"He sleeps at any time."

Translation:Han sover när som helst.

December 23, 2014

This discussion is locked.


I am just wondering how is it that när som helst means at any time? When you translate the words individually, it seems kind of weird that combined, they would mean at anytime. Can anyone shed some light on this? I am rather curious.


It is not that easy to translate word by word. The construct "som helst" is used together with question words to form several words that translate to English words ending in -ever or -soever.

"när som helst" - whenever / anytime

"vem som helst" - whoever / whomever / anyone

"vad som helst" - whatever / anything

"hur som helst" - however / anyhow / anyway

"var som helst" - wherever / anywhere (as in it may be anywhere)

"vart som helst" - whithersoever / wherever / anywhere (as in we may go anywhere)

"vilken som helst" - whichever

"vilka som helst" - whichever (plural) / anyones

Of course there is an exception: you can not translate whyever in that way whyever that is.


I thought that I should point out that the "som helst" construct may be separated from the question word and still keep the meaning "soever" / "to any extent" / "at all".

Hon kan vara hur opassande som helst. - She can be soever inappropriate. / She can be inappropriate to any extent.

Viken person som helst som läser detta förstår. - "Any person (whatsoever/at all) who reads this understands."


Vilken can also mean any ? I though that it only meant which


Only together with som helst.


Tack så mycket (the response deserves the extra så mycket). That is actually very helpful, and logically makes sense (though I feel as though remembering the any- versions will be more difficult).


Seems easier just to say 'till alltider'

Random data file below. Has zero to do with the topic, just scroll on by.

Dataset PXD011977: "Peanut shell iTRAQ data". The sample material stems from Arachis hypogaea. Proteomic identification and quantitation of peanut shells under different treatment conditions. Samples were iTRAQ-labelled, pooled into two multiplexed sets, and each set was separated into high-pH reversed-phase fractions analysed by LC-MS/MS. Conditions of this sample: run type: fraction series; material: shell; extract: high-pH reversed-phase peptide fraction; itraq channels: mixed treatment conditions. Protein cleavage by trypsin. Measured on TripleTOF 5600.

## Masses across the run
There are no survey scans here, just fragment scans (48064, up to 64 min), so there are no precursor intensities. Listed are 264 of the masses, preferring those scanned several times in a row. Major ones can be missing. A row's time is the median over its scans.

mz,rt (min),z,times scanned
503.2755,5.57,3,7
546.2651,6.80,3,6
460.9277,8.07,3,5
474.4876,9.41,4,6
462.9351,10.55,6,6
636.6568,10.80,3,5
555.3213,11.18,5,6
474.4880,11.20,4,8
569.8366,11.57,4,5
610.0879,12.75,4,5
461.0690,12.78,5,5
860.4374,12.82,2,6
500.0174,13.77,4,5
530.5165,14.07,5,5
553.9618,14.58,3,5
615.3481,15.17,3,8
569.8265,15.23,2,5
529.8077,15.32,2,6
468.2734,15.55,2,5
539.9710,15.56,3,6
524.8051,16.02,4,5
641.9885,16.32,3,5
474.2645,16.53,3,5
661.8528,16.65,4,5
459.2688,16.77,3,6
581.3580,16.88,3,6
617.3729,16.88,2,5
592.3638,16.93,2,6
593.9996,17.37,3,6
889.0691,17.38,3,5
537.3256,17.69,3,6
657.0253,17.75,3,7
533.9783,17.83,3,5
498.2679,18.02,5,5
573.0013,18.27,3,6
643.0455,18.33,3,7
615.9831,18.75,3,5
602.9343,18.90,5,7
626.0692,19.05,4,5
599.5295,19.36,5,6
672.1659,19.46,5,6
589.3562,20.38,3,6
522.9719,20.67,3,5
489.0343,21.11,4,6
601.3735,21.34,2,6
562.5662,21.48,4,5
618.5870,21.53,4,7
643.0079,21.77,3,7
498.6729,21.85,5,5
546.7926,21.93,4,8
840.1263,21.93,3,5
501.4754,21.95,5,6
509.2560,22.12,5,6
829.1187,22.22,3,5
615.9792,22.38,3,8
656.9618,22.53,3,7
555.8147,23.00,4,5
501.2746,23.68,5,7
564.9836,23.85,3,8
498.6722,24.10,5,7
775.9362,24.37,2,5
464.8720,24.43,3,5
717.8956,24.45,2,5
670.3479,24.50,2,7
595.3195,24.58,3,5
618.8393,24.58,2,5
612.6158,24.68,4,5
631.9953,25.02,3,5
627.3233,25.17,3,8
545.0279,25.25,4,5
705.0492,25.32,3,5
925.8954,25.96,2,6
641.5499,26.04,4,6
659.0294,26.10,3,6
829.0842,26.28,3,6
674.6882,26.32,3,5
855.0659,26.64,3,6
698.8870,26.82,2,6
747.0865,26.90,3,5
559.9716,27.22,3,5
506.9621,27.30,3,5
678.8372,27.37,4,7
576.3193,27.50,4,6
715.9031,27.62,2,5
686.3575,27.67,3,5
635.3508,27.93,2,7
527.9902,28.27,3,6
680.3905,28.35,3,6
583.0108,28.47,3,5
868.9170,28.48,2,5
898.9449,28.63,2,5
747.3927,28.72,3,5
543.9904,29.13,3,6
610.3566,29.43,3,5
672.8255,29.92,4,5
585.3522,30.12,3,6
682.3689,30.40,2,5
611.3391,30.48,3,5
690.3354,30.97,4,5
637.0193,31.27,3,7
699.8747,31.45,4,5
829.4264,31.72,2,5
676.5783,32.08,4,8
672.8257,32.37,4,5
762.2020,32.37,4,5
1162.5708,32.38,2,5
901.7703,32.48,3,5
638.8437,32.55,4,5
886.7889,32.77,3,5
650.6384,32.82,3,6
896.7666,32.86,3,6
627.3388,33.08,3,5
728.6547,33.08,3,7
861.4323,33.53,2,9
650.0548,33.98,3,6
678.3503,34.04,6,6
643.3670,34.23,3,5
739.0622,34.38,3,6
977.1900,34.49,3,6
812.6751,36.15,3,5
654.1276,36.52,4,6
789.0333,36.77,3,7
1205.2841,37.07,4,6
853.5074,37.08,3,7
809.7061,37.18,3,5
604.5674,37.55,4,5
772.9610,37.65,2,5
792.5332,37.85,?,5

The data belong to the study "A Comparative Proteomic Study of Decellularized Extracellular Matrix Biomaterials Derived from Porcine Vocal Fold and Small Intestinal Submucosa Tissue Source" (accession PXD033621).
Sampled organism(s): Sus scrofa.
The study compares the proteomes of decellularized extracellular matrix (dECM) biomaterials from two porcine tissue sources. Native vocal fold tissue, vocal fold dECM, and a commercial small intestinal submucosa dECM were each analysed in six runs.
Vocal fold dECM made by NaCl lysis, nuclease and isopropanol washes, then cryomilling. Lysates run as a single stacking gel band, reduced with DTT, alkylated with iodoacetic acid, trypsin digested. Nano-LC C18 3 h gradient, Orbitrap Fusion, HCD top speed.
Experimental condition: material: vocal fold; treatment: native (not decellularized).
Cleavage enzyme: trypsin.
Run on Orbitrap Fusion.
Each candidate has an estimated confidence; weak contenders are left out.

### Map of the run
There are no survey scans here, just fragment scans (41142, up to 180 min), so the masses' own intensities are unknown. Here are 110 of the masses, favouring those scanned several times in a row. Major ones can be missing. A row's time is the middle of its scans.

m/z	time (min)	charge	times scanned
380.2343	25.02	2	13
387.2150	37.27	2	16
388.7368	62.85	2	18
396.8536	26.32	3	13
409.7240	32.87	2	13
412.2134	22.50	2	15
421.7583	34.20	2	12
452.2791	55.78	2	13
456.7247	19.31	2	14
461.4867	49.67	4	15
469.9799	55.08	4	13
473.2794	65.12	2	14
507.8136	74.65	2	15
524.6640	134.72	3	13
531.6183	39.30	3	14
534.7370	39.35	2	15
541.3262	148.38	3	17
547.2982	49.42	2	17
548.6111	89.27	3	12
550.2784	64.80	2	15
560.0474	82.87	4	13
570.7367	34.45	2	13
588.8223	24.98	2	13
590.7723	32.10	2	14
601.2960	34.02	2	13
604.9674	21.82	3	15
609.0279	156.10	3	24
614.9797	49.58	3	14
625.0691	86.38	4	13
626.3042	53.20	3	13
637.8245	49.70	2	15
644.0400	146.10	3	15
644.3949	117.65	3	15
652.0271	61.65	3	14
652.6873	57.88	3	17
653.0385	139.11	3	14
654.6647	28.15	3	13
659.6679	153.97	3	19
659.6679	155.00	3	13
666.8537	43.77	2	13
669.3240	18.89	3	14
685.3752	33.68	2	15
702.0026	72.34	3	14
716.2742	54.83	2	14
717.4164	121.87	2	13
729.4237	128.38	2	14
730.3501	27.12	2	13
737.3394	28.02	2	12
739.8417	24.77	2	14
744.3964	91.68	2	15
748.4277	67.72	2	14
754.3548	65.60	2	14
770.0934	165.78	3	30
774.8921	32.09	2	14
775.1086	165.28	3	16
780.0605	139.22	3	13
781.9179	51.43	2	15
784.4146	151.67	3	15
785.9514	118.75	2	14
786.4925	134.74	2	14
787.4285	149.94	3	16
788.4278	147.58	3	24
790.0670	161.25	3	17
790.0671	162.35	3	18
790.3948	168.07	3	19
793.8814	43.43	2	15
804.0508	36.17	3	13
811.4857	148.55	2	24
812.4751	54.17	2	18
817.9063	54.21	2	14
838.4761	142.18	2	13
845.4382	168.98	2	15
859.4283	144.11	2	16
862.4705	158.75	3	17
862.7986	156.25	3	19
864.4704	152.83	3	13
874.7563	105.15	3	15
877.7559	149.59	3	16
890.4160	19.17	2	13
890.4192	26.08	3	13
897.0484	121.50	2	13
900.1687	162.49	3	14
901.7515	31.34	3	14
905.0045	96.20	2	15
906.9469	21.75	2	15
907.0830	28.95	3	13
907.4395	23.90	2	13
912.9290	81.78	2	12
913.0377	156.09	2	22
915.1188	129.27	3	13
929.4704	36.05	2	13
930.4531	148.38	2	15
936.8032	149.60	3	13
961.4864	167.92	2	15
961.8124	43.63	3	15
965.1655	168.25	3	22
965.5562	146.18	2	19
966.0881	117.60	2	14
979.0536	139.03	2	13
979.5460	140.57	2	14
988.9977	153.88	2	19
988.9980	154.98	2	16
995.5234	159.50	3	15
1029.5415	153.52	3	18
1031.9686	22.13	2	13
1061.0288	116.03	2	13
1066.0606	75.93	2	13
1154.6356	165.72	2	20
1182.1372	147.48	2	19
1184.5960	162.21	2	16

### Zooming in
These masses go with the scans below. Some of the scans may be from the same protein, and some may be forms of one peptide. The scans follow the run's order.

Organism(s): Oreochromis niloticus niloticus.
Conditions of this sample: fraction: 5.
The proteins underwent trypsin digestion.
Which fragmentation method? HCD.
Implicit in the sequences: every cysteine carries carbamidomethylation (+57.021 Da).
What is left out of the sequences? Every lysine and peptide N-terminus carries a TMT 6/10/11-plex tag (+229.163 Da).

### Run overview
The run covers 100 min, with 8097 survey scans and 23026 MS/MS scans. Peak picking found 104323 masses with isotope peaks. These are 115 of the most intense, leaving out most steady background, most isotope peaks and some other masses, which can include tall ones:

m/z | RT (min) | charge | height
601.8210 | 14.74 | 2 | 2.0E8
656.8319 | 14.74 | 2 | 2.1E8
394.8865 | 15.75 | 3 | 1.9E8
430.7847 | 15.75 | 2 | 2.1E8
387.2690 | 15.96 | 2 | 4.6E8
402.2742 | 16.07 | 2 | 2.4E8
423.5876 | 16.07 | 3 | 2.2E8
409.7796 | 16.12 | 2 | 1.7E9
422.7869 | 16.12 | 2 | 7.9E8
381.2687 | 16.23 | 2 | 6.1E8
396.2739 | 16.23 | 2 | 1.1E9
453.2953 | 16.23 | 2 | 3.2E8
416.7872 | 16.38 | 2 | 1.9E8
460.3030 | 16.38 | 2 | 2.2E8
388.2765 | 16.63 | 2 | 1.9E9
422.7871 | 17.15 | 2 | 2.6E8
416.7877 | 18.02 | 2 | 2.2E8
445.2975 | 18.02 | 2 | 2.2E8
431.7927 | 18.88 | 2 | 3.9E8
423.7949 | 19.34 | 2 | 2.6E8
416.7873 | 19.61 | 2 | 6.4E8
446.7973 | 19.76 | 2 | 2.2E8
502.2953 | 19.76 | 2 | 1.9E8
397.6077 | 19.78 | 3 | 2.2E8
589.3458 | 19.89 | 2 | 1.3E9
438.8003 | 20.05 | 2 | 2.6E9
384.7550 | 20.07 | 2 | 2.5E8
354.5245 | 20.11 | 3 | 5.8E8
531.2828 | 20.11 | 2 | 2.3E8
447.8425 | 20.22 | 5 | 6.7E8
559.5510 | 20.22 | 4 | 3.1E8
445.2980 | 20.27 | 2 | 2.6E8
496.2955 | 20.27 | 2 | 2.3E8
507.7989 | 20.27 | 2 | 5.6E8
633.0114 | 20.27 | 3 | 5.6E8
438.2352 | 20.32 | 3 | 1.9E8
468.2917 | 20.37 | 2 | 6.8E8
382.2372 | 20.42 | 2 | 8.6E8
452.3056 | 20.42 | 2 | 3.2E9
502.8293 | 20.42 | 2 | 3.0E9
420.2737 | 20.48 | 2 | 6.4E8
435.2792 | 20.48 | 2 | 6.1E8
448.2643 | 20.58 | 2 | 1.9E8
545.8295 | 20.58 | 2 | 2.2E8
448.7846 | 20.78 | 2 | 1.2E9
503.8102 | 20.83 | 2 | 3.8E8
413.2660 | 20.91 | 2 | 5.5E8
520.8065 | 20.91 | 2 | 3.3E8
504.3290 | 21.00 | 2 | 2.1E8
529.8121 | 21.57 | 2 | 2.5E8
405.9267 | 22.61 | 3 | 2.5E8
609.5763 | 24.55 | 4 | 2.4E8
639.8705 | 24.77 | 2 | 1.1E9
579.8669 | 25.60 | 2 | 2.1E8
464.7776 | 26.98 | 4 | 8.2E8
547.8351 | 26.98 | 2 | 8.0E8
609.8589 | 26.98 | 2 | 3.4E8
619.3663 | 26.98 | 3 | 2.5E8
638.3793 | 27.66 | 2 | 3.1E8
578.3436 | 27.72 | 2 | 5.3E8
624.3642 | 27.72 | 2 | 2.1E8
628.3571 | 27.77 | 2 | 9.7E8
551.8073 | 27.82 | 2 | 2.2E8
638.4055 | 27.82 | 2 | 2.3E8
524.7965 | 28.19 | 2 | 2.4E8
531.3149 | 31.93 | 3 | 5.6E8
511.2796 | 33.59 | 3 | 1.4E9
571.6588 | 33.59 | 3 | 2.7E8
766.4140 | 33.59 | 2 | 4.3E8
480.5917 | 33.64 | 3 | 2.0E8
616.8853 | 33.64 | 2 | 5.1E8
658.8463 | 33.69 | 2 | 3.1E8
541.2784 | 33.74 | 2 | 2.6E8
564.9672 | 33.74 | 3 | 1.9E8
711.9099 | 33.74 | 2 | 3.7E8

This is immensely helpful! Tack!


So helpful! Tack sa mycket.


Coincidentally, I fell asleep last night with this sentence still displayed.


Great answer gramphos ;) Tack så så så mycket :) Is it possible to use more than one så? :D


Thank you. You don't stack like that, but you may add any number of väldigt between så and mycket.

Regarding the answer I should probably expand a little bit on how to build sentences with the words since some of the English words based on the question words have slightly different usage than the corresponding Swedish word.

There are somewhat uncommon used compound words that more closely related to the words whenever, whoever, whatever and wherever than the corresponding "som helst" constructs. These are, in order, närhelst, vemhelst, vadhelst and varhelst/varthelst. Like I said above they are probably considered old parlance and I didn't really think about them when I wrote the answer above. I only got to think about them as I thought about making good examples of how to translate different sentences using common English usage of the word and still preserve the relation to the Swedish word in the translation.

Here follows example sentences, usage of the old style word and finally how you would say it today.

  • Whenever you want. - Närhelst du vill. - När du vill.
  • Whoever finds it keeps it. - Vemhelst som hittar den få behålla den. - Den som hittar den får behålla den. (He/She who finds it keeps it)
  • Take whatever you want. - Tag vadhelst du vill ha. - Ta vad du än vill ha.
  • Wherever you want. - Varhelst/Varthelst du vill. - Var/vart du vill.


Kan den första meningen vara "När du än vill"?


Ja, det fungerar men känns inte jättevanligt.


It helps me to try to connect the literal meaning of words in phrases like this to their intended meaning. Here is my attempt.

So i looked up the individual words,

När som helst means När "when" som as helst (most) readily

helst seems to be a superlative form of gerne, meaning "most readily, most preferably, most willingly, with greatest pleasure" see the danish here: https://en.m.wiktionary.org/wiki/gerne

so in my brain this makes some sense: in English we often say "whenever you want" when we mean that the time is not important. Swedish is instead saying "when as most willingly" (or perhaps it could be more liberally translated as "when it comes most willingly") which is not all that different.

building on the helpful posts of gramphos, it makes sense that this can be done with other words:

vad som helst = anything ("what comes most willingly")

vem som helst = anyone ("who comes most willingly")



Why is both när som helst and när om helst correct (if om = about)?


"När om helst" is wrong. Possibly the system sees it as a typo and lets you get away with it.


And what would be "He sleeps at any time now"


"Han sover när som helst nu."

Which sounds weird out of context.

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